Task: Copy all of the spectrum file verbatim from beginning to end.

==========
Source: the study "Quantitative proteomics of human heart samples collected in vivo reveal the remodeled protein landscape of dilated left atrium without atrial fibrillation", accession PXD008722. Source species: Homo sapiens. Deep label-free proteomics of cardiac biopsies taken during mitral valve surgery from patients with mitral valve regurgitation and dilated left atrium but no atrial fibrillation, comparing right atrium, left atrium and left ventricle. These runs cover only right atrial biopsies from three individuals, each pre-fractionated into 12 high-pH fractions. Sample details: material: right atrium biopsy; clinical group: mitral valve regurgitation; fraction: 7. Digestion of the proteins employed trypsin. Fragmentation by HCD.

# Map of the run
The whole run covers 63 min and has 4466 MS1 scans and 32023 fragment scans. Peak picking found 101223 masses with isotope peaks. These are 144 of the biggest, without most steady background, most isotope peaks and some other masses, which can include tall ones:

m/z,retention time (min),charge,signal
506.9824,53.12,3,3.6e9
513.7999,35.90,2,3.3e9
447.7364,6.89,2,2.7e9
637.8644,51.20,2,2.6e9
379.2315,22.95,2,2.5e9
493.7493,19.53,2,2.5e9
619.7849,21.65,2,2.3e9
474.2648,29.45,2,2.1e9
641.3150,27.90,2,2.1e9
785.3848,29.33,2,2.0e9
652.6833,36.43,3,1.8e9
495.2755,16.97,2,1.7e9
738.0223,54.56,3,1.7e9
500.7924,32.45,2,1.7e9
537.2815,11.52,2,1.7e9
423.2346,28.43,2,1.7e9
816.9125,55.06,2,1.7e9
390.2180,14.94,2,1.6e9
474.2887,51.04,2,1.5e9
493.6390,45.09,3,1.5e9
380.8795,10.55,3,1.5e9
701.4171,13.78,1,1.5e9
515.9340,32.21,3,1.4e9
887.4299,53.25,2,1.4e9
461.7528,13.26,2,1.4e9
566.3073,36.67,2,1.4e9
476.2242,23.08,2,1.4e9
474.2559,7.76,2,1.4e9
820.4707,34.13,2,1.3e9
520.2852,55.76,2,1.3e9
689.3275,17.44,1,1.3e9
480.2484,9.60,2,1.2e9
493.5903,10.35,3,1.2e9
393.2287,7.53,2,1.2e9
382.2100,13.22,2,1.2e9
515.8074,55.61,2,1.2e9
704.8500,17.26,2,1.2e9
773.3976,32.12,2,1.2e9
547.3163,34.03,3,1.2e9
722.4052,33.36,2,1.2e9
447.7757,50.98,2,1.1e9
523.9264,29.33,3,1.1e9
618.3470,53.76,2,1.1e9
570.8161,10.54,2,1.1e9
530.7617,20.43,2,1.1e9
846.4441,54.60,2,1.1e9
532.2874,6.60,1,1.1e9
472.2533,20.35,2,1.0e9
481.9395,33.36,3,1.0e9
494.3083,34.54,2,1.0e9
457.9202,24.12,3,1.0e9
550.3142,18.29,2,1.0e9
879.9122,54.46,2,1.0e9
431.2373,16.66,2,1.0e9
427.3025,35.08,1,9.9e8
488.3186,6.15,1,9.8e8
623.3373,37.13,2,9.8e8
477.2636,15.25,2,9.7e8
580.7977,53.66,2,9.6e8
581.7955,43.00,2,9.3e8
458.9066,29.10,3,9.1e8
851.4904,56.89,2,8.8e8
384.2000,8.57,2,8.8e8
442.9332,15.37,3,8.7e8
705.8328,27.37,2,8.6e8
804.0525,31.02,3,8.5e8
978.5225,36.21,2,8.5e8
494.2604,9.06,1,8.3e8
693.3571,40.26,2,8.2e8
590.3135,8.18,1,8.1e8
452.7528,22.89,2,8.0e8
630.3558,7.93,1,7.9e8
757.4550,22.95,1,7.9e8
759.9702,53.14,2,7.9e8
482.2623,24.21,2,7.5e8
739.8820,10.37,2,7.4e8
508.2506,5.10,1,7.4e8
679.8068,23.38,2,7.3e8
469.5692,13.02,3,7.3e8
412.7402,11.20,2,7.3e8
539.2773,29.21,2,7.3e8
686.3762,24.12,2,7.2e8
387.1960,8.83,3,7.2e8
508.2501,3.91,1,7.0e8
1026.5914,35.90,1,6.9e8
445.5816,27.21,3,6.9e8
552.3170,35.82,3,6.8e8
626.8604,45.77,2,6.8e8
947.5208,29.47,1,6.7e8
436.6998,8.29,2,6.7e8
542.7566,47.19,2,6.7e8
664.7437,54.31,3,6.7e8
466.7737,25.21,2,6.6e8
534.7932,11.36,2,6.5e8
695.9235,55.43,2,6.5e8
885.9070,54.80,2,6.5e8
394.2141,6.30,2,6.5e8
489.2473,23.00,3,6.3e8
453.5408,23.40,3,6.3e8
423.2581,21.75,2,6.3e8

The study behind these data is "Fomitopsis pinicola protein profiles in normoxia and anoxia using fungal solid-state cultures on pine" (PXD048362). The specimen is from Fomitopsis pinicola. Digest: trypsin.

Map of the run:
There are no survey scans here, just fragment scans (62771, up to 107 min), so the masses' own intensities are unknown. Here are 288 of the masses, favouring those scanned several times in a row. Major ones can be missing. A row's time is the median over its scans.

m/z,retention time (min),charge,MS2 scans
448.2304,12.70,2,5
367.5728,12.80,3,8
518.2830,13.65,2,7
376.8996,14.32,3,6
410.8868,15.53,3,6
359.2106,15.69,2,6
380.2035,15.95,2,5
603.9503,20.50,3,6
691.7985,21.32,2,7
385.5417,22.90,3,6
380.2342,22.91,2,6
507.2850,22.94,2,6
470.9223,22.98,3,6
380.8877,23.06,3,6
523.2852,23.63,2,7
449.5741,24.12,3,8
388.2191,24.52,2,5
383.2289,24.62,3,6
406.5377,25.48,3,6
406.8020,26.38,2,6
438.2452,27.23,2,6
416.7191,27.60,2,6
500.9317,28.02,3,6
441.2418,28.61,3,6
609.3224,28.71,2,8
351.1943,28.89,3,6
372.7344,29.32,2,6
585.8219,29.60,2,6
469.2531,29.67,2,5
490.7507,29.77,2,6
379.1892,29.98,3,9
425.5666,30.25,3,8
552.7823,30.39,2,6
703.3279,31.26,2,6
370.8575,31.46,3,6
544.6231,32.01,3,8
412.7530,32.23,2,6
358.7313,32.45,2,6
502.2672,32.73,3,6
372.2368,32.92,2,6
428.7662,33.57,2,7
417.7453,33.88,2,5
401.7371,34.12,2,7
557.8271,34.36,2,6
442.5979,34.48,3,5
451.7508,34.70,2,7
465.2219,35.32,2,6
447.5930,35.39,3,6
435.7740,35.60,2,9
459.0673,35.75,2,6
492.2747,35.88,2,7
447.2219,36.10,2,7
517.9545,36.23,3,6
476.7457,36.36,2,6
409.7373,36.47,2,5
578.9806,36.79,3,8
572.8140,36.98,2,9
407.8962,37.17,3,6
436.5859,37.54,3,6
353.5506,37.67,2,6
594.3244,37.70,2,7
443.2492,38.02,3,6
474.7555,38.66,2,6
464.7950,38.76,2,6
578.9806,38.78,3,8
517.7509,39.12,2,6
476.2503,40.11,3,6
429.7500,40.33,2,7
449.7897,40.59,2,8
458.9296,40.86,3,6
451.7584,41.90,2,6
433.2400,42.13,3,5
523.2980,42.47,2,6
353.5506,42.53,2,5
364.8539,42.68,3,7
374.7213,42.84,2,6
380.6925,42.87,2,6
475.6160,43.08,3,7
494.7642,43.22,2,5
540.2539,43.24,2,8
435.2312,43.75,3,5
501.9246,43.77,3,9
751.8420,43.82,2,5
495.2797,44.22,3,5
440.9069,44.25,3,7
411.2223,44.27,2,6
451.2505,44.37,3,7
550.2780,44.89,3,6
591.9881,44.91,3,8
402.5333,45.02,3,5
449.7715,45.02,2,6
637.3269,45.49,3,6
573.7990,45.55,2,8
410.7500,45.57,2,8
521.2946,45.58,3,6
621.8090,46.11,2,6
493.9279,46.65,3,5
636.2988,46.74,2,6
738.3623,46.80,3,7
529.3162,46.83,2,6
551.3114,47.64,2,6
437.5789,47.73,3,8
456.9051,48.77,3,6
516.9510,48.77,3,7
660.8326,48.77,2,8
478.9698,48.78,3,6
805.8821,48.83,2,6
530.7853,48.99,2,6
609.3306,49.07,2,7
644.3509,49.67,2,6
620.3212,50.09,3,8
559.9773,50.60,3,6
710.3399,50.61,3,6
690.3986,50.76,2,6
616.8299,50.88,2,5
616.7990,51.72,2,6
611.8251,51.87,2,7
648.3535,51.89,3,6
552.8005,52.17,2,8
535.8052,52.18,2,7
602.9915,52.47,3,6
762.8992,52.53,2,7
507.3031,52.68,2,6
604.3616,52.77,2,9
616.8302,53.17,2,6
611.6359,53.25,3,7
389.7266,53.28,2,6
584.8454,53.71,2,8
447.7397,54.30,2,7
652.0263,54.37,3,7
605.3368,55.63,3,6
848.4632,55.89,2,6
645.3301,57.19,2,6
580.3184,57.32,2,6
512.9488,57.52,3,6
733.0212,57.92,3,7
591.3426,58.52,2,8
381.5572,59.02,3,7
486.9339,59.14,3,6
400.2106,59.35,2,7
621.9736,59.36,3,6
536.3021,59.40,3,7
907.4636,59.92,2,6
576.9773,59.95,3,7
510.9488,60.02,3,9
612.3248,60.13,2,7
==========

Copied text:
Source: the study "Quantitative proteomics of human heart samples collected in vivo reveal the remodeled protein landscape of dilated left atrium without atrial fibrillation", accession PXD008722. Source species: Homo sapiens. Deep label-free proteomics of cardiac biopsies taken during mitral valve surgery from patients with mitral valve regurgitation and dilated left atrium but no atrial fibrillation, comparing right atrium, left atrium and left ventricle. These runs cover only right atrial biopsies from three individuals, each pre-fractionated into 12 high-pH fractions. Sample details: material: right atrium biopsy; clinical group: mitral valve regurgitation; fraction: 7. Digestion of the proteins employed trypsin. Fragmentation by HCD.

# Map of the run
The whole run covers 63 min and has 4466 MS1 scans and 32023 fragment scans. Peak picking found 101223 masses with isotope peaks. These are 144 of the biggest, without most steady background, most isotope peaks and some other masses, which can include tall ones:

m/z,retention time (min),charge,signal
506.9824,53.12,3,3.6e9
513.7999,35.90,2,3.3e9
447.7364,6.89,2,2.7e9
637.8644,51.20,2,2.6e9
379.2315,22.95,2,2.5e9
493.7493,19.53,2,2.5e9
619.7849,21.65,2,2.3e9
474.2648,29.45,2,2.1e9
641.3150,27.90,2,2.1e9
785.3848,29.33,2,2.0e9
652.6833,36.43,3,1.8e9
495.2755,16.97,2,1.7e9
738.0223,54.56,3,1.7e9
500.7924,32.45,2,1.7e9
537.2815,11.52,2,1.7e9
423.2346,28.43,2,1.7e9
816.9125,55.06,2,1.7e9
390.2180,14.94,2,1.6e9
474.2887,51.04,2,1.5e9
493.6390,45.09,3,1.5e9
380.8795,10.55,3,1.5e9
701.4171,13.78,1,1.5e9
515.9340,32.21,3,1.4e9
887.4299,53.25,2,1.4e9
461.7528,13.26,2,1.4e9
566.3073,36.67,2,1.4e9
476.2242,23.08,2,1.4e9
474.2559,7.76,2,1.4e9
820.4707,34.13,2,1.3e9
520.2852,55.76,2,1.3e9
689.3275,17.44,1,1.3e9
480.2484,9.60,2,1.2e9
493.5903,10.35,3,1.2e9
393.2287,7.53,2,1.2e9
382.2100,13.22,2,1.2e9
515.8074,55.61,2,1.2e9
704.8500,17.26,2,1.2e9
773.3976,32.12,2,1.2e9
547.3163,34.03,3,1.2e9
722.4052,33.36,2,1.2e9
447.7757,50.98,2,1.1e9
523.9264,29.33,3,1.1e9
618.3470,53.76,2,1.1e9
570.8161,10.54,2,1.1e9
530.7617,20.43,2,1.1e9
846.4441,54.60,2,1.1e9
532.2874,6.60,1,1.1e9
472.2533,20.35,2,1.0e9
481.9395,33.36,3,1.0e9
494.3083,34.54,2,1.0e9
457.9202,24.12,3,1.0e9
550.3142,18.29,2,1.0e9
879.9122,54.46,2,1.0e9
431.2373,16.66,2,1.0e9
427.3025,35.08,1,9.9e8
488.3186,6.15,1,9.8e8
623.3373,37.13,2,9.8e8
477.2636,15.25,2,9.7e8
580.7977,53.66,2,9.6e8
581.7955,43.00,2,9.3e8
458.9066,29.10,3,9.1e8
851.4904,56.89,2,8.8e8
384.2000,8.57,2,8.8e8
442.9332,15.37,3,8.7e8
705.8328,27.37,2,8.6e8
804.0525,31.02,3,8.5e8
978.5225,36.21,2,8.5e8
494.2604,9.06,1,8.3e8
693.3571,40.26,2,8.2e8
590.3135,8.18,1,8.1e8
452.7528,22.89,2,8.0e8
630.3558,7.93,1,7.9e8
757.4550,22.95,1,7.9e8
759.9702,53.14,2,7.9e8
482.2623,24.21,2,7.5e8
739.8820,10.37,2,7.4e8
508.2506,5.10,1,7.4e8
679.8068,23.38,2,7.3e8
469.5692,13.02,3,7.3e8
412.7402,11.20,2,7.3e8
539.2773,29.21,2,7.3e8
686.3762,24.12,2,7.2e8
387.1960,8.83,3,7.2e8
508.2501,3.91,1,7.0e8
1026.5914,35.90,1,6.9e8
445.5816,27.21,3,6.9e8
552.3170,35.82,3,6.8e8
626.8604,45.77,2,6.8e8
947.5208,29.47,1,6.7e8
436.6998,8.29,2,6.7e8
542.7566,47.19,2,6.7e8
664.7437,54.31,3,6.7e8
466.7737,25.21,2,6.6e8
534.7932,11.36,2,6.5e8
695.9235,55.43,2,6.5e8
885.9070,54.80,2,6.5e8
394.2141,6.30,2,6.5e8
489.2473,23.00,3,6.3e8
453.5408,23.40,3,6.3e8
423.2581,21.75,2,6.3e8

The study behind these data is "Fomitopsis pinicola protein profiles in normoxia and anoxia using fungal solid-state cultures on pine" (PXD048362). The specimen is from Fomitopsis pinicola. Digest: trypsin.

Map of the run:
There are no survey scans here, just fragment scans (62771, up to 107 min), so the masses' own intensities are unknown. Here are 288 of the masses, favouring those scanned several times in a row. Major ones can be missing. A row's time is the median over its scans.

m/z,retention time (min),charge,MS2 scans
448.2304,12.70,2,5
367.5728,12.80,3,8
518.2830,13.65,2,7
376.8996,14.32,3,6
410.8868,15.53,3,6
359.2106,15.69,2,6
380.2035,15.95,2,5
603.9503,20.50,3,6
691.7985,21.32,2,7
385.5417,22.90,3,6
380.2342,22.91,2,6
507.2850,22.94,2,6
470.9223,22.98,3,6
380.8877,23.06,3,6
523.2852,23.63,2,7
449.5741,24.12,3,8
388.2191,24.52,2,5
383.2289,24.62,3,6
406.5377,25.48,3,6
406.8020,26.38,2,6
438.2452,27.23,2,6
416.7191,27.60,2,6
500.9317,28.02,3,6
441.2418,28.61,3,6
609.3224,28.71,2,8
351.1943,28.89,3,6
372.7344,29.32,2,6
585.8219,29.60,2,6
469.2531,29.67,2,5
490.7507,29.77,2,6
379.1892,29.98,3,9
425.5666,30.25,3,8
552.7823,30.39,2,6
703.3279,31.26,2,6
370.8575,31.46,3,6
544.6231,32.01,3,8
412.7530,32.23,2,6
358.7313,32.45,2,6
502.2672,32.73,3,6
372.2368,32.92,2,6
428.7662,33.57,2,7
417.7453,33.88,2,5
401.7371,34.12,2,7
557.8271,34.36,2,6
442.5979,34.48,3,5
451.7508,34.70,2,7
465.2219,35.32,2,6
447.5930,35.39,3,6
435.7740,35.60,2,9
459.0673,35.75,2,6
492.2747,35.88,2,7
447.2219,36.10,2,7
517.9545,36.23,3,6
476.7457,36.36,2,6
409.7373,36.47,2,5
578.9806,36.79,3,8
572.8140,36.98,2,9
407.8962,37.17,3,6
436.5859,37.54,3,6
353.5506,37.67,2,6
594.3244,37.70,2,7
443.2492,38.02,3,6
474.7555,38.66,2,6
464.7950,38.76,2,6
578.9806,38.78,3,8
517.7509,39.12,2,6
476.2503,40.11,3,6
429.7500,40.33,2,7
449.7897,40.59,2,8
458.9296,40.86,3,6
451.7584,41.90,2,6
433.2400,42.13,3,5
523.2980,42.47,2,6
353.5506,42.53,2,5
364.8539,42.68,3,7
374.7213,42.84,2,6
380.6925,42.87,2,6
475.6160,43.08,3,7
494.7642,43.22,2,5
540.2539,43.24,2,8
435.2312,43.75,3,5
501.9246,43.77,3,9
751.8420,43.82,2,5
495.2797,44.22,3,5
440.9069,44.25,3,7
411.2223,44.27,2,6
451.2505,44.37,3,7
550.2780,44.89,3,6
591.9881,44.91,3,8
402.5333,45.02,3,5
449.7715,45.02,2,6
637.3269,45.49,3,6
573.7990,45.55,2,8
410.7500,45.57,2,8
521.2946,45.58,3,6
621.8090,46.11,2,6
493.9279,46.65,3,5
636.2988,46.74,2,6
738.3623,46.80,3,7
529.3162,46.83,2,6
551.3114,47.64,2,6
437.5789,47.73,3,8
456.9051,48.77,3,6
516.9510,48.77,3,7
660.8326,48.77,2,8
478.9698,48.78,3,6
805.8821,48.83,2,6
530.7853,48.99,2,6
609.3306,49.07,2,7
644.3509,49.67,2,6
620.3212,50.09,3,8
559.9773,50.60,3,6
710.3399,50.61,3,6
690.3986,50.76,2,6
616.8299,50.88,2,5
616.7990,51.72,2,6
611.8251,51.87,2,7
648.3535,51.89,3,6
552.8005,52.17,2,8
535.8052,52.18,2,7
602.9915,52.47,3,6
762.8992,52.53,2,7
507.3031,52.68,2,6
604.3616,52.77,2,9
616.8302,53.17,2,6
611.6359,53.25,3,7
389.7266,53.28,2,6
584.8454,53.71,2,8
447.7397,54.30,2,7
652.0263,54.37,3,7
605.3368,55.63,3,6
848.4632,55.89,2,6
645.3301,57.19,2,6
580.3184,57.32,2,6
512.9488,57.52,3,6
733.0212,57.92,3,7
591.3426,58.52,2,8
381.5572,59.02,3,7
486.9339,59.14,3,6
400.2106,59.35,2,7
621.9736,59.36,3,6
536.3021,59.40,3,7
907.4636,59.92,2,6
576.9773,59.95,3,7
510.9488,60.02,3,9
612.3248,60.13,2,7